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Reopening borders will not be a cure for New Zealand’s sub-par productivity rating, says a new report by the Productivity Commission.
The report, Immigration – Fit for the Future, says immigration is “neither the cause of, nor solution to, New Zealand’s productivity woes”. It notes that New Zealand’s productivity ranks below the OECD average and Kiwis – and immigrants – work harder and longer to achieve a similar level of GDP growth to other OECD countries.
The Productivity Commission recommends the Government publish a clear policy statement that would clarify the objectives of our immigration system. This would enable immigration settings to be aligned more effectively with key fiscal policies and targets for population growth, the report says.
While noting that, on average, immigration is not driving down wages or causing local workers to lose jobs, the report found that our immigration system currently uses tools “that may suppress wages, job creation and productivity”.
Case studies from the dairy, construction, aged-care and software industries show a “mixed picture” of negative and positive outcomes for the economy, with access for business to skilled and unskilled labour offset by substitution of local labour and disincentives to training Kiwi workers.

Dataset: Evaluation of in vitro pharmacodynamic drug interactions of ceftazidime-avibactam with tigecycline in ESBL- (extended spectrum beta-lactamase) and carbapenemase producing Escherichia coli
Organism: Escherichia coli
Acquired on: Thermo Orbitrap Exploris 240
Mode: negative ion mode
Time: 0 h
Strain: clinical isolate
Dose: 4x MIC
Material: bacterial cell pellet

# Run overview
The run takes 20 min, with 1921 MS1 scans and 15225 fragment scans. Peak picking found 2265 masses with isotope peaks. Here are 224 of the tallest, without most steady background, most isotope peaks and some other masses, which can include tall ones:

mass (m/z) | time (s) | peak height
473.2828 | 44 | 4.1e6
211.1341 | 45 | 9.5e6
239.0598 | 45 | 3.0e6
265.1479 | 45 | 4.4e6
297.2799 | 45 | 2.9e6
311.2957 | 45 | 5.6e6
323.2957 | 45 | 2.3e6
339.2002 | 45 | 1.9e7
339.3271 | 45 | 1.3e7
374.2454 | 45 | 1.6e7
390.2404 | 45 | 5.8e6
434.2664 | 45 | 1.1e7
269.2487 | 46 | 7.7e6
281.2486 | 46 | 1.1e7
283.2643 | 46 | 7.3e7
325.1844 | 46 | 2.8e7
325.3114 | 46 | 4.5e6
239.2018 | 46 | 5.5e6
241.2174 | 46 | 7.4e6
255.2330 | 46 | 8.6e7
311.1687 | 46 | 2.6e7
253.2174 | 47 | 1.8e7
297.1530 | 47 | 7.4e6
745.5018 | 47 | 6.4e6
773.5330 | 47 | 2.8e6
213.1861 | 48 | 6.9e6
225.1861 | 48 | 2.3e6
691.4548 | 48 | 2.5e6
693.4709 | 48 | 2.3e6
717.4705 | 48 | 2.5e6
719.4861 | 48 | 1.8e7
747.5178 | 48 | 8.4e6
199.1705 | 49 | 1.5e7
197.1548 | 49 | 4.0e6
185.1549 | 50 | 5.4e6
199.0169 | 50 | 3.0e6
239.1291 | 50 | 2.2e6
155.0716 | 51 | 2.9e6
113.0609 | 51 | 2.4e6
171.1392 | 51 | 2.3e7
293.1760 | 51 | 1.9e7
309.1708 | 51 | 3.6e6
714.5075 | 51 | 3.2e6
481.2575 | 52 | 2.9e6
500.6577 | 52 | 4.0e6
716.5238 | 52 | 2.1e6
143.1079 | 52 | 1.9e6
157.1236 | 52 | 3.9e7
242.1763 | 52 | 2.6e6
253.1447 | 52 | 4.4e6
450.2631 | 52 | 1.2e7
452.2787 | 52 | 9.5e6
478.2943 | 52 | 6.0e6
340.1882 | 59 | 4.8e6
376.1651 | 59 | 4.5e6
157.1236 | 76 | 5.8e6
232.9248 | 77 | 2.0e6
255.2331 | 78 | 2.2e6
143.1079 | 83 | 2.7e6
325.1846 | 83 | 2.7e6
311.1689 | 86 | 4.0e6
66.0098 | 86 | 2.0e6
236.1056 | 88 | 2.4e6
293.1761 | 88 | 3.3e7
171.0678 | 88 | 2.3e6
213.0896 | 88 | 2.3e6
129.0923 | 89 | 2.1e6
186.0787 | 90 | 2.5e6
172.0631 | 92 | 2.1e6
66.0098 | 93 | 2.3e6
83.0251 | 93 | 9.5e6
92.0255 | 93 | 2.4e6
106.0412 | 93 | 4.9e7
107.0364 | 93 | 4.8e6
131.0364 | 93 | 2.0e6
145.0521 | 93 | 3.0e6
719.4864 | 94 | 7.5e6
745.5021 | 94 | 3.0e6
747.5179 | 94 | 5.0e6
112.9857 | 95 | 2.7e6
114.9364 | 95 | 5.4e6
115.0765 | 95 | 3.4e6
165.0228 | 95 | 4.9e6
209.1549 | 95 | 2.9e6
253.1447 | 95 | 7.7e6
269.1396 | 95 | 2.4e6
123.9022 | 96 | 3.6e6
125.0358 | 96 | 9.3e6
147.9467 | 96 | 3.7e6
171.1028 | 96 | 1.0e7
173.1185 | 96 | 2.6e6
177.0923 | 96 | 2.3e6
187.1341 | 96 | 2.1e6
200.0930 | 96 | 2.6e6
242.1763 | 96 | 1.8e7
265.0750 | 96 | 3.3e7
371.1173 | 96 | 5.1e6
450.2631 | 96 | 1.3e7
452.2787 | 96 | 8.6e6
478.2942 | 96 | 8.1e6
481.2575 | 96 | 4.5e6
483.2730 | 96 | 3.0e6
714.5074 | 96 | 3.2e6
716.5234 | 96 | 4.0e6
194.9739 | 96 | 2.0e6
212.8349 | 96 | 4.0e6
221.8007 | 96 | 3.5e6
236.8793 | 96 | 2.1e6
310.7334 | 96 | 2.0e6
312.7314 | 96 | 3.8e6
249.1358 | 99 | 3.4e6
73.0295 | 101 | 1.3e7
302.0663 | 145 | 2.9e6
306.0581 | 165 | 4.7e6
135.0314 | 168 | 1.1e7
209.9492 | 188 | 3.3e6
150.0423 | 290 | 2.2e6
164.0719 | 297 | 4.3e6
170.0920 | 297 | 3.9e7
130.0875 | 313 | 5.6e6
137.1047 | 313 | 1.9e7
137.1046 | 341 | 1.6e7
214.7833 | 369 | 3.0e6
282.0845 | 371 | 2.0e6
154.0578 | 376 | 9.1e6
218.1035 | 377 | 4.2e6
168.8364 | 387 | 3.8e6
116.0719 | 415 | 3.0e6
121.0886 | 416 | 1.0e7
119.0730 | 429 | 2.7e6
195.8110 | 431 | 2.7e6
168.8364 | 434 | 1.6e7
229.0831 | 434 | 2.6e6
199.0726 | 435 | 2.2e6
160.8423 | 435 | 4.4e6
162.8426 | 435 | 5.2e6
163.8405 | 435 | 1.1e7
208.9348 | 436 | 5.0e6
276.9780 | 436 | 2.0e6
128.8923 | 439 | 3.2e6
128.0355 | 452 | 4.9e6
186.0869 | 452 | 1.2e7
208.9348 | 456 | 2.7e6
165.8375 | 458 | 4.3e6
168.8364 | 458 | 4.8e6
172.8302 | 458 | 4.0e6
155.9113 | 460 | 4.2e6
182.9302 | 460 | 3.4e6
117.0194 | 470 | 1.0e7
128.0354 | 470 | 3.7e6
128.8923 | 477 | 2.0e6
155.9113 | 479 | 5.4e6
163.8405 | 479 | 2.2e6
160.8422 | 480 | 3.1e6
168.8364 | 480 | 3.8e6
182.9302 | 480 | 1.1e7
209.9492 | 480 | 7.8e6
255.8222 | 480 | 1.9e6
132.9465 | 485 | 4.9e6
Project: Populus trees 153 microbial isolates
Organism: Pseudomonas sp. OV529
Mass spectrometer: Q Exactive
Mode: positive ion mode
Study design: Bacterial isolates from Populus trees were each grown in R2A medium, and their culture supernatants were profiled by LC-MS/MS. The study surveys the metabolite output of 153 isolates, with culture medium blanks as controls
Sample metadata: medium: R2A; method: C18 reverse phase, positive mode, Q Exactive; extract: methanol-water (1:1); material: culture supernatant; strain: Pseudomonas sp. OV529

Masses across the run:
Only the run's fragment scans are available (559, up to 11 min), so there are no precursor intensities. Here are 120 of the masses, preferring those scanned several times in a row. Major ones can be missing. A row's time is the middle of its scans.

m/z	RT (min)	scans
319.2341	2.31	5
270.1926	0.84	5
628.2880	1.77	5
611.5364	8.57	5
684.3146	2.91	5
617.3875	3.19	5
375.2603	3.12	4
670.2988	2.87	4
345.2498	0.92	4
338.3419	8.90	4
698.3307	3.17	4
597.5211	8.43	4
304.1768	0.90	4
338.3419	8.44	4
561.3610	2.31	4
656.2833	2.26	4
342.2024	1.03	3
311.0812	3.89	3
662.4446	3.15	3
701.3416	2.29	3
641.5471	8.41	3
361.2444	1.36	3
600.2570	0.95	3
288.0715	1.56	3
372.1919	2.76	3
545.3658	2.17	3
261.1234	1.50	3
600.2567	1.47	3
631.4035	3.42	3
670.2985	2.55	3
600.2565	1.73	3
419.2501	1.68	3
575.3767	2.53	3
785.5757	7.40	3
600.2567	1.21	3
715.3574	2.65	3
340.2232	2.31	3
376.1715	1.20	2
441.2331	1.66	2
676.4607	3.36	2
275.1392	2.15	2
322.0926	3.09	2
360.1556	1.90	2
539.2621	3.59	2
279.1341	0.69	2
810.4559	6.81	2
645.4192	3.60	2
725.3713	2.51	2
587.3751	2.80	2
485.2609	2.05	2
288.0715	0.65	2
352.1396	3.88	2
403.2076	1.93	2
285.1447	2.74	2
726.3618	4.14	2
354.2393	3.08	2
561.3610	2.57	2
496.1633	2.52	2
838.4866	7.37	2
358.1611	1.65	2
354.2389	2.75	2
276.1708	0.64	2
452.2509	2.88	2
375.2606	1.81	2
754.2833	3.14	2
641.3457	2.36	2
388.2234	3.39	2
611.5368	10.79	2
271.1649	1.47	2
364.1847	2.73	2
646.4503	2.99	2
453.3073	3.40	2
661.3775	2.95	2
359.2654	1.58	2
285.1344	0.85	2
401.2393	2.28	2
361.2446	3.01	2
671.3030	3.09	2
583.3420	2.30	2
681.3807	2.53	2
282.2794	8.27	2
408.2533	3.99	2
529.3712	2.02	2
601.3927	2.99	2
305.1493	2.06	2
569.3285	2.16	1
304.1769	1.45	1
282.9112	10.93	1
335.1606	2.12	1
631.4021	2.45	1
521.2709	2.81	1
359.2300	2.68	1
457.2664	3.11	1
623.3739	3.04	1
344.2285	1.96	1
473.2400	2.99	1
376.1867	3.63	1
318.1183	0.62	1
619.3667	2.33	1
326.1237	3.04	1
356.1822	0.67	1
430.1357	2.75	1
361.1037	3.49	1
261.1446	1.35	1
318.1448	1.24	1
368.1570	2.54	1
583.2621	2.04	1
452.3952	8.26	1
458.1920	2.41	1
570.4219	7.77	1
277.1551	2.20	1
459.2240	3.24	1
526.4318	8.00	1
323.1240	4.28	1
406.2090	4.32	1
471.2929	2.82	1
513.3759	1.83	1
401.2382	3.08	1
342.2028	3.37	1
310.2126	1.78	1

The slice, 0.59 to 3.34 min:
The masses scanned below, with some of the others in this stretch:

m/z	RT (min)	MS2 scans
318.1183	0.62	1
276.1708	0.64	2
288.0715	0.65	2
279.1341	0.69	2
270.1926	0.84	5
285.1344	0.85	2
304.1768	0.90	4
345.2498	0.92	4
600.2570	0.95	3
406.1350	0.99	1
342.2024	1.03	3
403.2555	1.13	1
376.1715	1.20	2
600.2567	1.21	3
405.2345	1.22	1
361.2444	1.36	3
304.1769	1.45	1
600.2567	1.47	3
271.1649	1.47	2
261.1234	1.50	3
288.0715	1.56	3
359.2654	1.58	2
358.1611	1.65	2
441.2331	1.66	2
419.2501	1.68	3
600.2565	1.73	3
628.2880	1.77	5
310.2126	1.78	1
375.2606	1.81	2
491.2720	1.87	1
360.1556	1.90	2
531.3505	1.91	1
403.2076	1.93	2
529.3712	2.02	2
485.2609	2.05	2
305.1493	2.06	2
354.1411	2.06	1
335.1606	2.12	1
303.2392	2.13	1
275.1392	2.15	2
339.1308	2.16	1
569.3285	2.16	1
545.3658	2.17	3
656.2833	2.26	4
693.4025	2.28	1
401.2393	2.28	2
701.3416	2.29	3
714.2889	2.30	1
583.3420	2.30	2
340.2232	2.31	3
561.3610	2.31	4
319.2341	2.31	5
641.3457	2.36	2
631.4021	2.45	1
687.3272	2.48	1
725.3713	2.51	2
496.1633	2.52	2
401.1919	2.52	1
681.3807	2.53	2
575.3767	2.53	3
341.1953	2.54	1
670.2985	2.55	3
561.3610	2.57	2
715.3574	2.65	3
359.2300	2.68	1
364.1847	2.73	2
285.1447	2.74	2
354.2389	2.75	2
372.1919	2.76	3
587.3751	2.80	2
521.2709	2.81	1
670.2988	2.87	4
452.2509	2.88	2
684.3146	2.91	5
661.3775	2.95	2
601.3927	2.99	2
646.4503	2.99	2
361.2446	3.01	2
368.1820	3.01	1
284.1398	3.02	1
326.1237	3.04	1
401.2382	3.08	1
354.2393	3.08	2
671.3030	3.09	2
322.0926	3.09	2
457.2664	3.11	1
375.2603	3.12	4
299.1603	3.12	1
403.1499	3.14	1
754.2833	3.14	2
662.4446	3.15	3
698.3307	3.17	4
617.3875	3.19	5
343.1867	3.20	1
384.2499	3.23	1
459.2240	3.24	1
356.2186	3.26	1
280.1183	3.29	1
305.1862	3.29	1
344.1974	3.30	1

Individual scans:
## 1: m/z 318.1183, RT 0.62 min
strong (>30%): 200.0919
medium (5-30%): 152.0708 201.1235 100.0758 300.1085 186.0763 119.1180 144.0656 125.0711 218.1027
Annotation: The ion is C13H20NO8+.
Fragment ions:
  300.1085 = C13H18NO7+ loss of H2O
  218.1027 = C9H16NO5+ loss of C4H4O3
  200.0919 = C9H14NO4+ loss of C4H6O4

Commission Chair Dr Ganesh Nana says immigration policy needs to be considered alongside housing, infrastructure, education, transport and communications if it is to be integrated effectively into New Zealand’s future. The “absorptive capacity” of the country to give immigrants and locals a good life must be increased if we are to “nurture human capabilities”.
“The Commission’s core recommendation is for the Government to more effectively manage absorptive capacity together with migrant inflows to ensure consistency with expected population growth,” he says.
Read the full report at productivity.govt.nz